Global Warming and Science Denial

Today’s guest was Alan Ferrenberg, retired rocket scientist and former science teacher and member of the Citizen’s Science Lobby. We discussed:
1. The Union of Concerned Scientists
2. Really awful Hurricane Season with Hurricane Maria heading to Puerto Rico and global warming denialism
3. What is happening at the EPA and the politicizing of scienc
4. Denying science education overall

Beyond Spin featuring Nathaniel Lloyd from Historical Blindness

The Show on Monday, Sept. 18th features:

  1. My good friend, writer and podcaster Nathaniel Lloyd who is going to talk all about his podcast “Historical Blindness” which is both interesting and extremely relevant to the moment.
  1. We’re going to talk about the latest brouhaha over Confederate Memorials and ask Nathaniel if he can help us sort out the history of these things
  2. We’re going to talk about partisanship, and about a recent article in VOX about the continued sorting of America.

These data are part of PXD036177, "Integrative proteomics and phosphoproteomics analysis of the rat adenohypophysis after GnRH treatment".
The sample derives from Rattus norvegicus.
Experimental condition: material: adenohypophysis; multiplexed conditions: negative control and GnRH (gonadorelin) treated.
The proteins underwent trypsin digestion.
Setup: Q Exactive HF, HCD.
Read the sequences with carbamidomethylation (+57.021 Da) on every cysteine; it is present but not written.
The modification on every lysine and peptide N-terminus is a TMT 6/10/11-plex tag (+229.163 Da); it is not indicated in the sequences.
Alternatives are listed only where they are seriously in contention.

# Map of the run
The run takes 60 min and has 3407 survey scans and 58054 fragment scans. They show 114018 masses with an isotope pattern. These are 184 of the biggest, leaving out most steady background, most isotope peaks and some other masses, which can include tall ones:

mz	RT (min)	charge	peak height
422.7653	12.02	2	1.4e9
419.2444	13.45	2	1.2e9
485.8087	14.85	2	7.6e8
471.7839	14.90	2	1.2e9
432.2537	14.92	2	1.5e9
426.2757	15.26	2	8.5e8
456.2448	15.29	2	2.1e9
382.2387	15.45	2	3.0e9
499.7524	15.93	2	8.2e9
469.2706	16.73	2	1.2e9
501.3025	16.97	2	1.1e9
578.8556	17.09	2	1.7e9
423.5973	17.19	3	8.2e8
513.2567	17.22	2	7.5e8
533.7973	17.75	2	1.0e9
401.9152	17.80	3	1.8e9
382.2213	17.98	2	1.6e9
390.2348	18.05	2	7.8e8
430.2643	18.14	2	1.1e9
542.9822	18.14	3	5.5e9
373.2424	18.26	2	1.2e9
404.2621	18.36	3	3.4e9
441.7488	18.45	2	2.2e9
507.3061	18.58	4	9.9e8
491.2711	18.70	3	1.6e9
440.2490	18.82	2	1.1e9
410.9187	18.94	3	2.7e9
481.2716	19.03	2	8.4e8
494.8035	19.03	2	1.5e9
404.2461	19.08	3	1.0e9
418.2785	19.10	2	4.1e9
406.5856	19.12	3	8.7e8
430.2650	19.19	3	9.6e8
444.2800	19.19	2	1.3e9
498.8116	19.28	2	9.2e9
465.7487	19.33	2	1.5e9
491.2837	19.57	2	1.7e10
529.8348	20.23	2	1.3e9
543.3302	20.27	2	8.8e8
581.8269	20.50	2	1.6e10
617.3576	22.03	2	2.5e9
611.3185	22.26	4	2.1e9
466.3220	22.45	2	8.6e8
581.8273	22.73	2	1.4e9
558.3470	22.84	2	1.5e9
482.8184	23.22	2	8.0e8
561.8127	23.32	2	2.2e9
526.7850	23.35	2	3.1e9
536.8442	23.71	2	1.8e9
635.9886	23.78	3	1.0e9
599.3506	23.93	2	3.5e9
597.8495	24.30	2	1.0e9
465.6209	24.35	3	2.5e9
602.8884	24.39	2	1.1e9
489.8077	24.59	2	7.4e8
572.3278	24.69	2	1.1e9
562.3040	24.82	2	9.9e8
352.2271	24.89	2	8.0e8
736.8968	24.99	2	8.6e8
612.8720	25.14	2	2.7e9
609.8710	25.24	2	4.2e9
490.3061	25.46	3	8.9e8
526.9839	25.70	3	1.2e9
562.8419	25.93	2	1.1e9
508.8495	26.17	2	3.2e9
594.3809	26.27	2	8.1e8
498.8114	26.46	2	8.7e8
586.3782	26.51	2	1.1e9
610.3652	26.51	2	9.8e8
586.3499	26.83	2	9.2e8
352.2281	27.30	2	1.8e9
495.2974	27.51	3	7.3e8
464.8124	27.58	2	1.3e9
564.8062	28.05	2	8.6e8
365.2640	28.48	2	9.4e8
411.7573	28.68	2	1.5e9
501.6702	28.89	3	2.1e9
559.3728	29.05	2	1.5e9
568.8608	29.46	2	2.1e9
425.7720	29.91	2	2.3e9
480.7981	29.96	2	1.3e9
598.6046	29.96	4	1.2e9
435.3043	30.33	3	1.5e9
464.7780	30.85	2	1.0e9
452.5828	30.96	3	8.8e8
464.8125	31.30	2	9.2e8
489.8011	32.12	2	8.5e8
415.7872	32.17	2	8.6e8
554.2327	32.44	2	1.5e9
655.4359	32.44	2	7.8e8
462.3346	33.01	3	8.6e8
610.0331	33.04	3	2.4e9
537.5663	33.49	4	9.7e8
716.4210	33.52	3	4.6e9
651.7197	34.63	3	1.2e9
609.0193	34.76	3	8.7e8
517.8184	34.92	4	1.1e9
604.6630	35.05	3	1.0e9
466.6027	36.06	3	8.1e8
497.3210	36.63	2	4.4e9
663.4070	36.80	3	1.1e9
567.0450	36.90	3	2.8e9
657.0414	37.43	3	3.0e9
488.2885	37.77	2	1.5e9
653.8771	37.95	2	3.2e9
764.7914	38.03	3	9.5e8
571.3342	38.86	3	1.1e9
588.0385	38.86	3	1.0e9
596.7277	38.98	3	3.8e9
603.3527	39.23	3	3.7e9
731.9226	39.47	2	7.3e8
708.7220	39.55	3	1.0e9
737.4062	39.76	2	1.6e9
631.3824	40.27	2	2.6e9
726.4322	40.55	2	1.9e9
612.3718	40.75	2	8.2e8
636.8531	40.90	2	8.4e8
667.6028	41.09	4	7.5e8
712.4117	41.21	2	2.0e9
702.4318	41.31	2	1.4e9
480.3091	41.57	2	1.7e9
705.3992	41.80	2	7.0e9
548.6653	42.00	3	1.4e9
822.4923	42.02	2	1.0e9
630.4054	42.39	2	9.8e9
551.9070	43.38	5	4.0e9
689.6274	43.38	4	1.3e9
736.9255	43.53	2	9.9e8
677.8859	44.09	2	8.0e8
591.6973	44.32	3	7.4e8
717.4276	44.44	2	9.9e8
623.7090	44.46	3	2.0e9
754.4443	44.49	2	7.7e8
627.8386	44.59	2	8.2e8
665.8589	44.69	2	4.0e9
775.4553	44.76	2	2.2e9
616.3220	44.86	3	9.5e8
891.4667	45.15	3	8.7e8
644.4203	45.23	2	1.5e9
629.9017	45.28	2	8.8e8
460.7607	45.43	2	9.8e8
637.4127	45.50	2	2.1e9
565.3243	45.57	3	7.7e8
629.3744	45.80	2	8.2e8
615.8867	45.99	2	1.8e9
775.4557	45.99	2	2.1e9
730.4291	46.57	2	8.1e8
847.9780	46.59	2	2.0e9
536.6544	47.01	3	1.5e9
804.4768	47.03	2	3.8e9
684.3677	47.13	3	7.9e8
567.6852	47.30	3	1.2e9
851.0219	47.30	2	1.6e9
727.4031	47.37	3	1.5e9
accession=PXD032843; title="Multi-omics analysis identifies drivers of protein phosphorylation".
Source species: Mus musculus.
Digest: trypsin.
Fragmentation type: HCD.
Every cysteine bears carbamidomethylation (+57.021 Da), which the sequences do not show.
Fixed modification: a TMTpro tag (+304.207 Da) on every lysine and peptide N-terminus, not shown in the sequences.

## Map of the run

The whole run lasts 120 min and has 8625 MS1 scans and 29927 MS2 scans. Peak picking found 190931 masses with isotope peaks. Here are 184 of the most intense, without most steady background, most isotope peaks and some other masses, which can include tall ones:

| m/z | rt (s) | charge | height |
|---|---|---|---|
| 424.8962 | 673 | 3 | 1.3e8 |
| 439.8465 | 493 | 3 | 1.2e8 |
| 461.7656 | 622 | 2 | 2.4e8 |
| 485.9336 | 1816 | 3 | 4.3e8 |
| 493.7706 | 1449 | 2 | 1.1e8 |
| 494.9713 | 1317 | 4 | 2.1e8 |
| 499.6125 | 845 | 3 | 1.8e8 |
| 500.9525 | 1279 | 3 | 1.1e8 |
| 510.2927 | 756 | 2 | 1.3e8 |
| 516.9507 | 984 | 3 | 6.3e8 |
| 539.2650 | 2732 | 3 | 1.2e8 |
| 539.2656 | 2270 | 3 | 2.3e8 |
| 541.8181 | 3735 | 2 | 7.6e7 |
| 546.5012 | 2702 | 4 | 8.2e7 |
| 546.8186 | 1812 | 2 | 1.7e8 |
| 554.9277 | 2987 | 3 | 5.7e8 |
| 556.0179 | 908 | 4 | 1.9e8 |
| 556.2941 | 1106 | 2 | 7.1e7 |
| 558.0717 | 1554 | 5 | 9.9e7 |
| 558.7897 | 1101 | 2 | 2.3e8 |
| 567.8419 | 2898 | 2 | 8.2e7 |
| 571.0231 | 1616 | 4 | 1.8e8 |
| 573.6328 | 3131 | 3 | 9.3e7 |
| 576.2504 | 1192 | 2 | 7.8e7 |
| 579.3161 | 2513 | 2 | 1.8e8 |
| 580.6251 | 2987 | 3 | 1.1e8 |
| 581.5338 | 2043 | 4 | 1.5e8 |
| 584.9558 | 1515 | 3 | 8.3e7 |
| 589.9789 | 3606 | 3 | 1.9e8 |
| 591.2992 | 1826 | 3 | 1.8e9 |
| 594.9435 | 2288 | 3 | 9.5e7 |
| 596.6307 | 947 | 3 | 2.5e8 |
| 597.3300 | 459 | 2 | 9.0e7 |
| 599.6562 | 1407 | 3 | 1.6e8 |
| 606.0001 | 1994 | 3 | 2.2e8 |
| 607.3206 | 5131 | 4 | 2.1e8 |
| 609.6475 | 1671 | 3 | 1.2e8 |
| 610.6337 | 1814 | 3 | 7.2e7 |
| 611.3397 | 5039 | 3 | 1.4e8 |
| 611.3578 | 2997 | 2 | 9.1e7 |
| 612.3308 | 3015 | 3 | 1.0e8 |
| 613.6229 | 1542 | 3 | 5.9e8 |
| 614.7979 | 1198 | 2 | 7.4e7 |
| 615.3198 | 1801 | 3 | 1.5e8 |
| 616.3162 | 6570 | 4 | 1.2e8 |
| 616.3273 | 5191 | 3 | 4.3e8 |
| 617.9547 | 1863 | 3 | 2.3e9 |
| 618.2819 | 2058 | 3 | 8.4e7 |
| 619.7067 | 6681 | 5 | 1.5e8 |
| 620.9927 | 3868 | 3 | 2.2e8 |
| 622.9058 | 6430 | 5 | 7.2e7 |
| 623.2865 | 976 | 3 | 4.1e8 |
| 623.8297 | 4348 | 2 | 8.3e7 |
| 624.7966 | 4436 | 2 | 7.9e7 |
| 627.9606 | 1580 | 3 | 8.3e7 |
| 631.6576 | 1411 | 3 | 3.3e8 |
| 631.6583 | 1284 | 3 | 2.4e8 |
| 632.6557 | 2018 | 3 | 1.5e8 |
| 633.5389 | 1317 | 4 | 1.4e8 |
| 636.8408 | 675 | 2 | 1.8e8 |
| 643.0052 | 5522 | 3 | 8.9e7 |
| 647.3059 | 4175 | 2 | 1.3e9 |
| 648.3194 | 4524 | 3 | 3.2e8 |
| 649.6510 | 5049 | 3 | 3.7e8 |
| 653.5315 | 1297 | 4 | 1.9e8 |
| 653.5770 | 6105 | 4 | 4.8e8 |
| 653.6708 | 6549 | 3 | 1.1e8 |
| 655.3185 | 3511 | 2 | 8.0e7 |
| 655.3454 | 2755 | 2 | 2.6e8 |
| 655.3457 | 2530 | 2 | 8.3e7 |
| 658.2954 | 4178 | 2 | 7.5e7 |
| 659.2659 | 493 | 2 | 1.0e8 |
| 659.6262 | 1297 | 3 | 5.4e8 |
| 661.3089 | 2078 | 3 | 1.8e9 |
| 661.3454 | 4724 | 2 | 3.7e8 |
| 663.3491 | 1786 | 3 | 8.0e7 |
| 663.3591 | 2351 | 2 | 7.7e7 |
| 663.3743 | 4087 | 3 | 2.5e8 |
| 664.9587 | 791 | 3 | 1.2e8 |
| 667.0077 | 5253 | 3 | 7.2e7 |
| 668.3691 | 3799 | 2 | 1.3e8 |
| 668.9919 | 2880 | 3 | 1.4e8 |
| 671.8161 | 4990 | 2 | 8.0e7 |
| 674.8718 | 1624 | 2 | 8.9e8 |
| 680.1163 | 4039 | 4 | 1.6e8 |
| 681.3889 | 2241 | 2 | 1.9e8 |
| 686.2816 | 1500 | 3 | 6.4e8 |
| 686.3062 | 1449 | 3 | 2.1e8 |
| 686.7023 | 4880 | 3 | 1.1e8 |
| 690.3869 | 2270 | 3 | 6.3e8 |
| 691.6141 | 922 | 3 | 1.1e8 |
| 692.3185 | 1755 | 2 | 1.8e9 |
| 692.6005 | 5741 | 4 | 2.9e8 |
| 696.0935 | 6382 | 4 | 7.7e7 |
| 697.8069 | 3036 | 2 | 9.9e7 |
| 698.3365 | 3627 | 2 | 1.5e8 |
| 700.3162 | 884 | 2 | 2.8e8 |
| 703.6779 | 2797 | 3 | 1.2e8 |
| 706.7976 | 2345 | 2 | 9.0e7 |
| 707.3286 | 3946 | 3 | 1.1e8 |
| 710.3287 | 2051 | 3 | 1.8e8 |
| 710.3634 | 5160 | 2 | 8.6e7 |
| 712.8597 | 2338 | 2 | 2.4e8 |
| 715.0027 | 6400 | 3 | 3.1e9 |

3. In our last segment, I have got to chat about the partisan rancor that enveloped the Emmy’s last night.

 

I’m Ed Lyngar, reminding you that Journalism is saying what someone else does not want said; everything else is public relations.”

Follow me on Twitter @Edwin_Lyngar

Check out Beyond Spin from Thursday Sept. 14

Beyond Spin is brand new in Reno! We’ve just finished our first week, and we’re ready to start sharing the podcasts live, over the Internet in addition to being available online.  Please listen to our show from Thursday with RobRoy McCandless, a writer and author. Today, we cover local news, Rob’s book and the latest in Donald Trump inspired agony. Catch us weekdays on 96.1 /1270 the Buzz!

First Show Done, More to Come

We had our first show yesterday. I wrote some ideas that I skimmed, but I didn’t go into all the detail, so I thought I’d post my mini-essay today. Keep listening and thanks for the support.

Ed’s Rant of the Day

I want to talk about the name of this program, because the idea of spin has been beaten to death, abused and appropriated by people who will lie to you when the truth will work. They lie for fun or sport or to get YOU to act against your own self interest.

I worked as a career Public Relations professional for 22 years, so I understand the idea of spin. Real spin is not lying. It’s just telling a story from your perspective. It’s not so much dishonesty as it is perspective.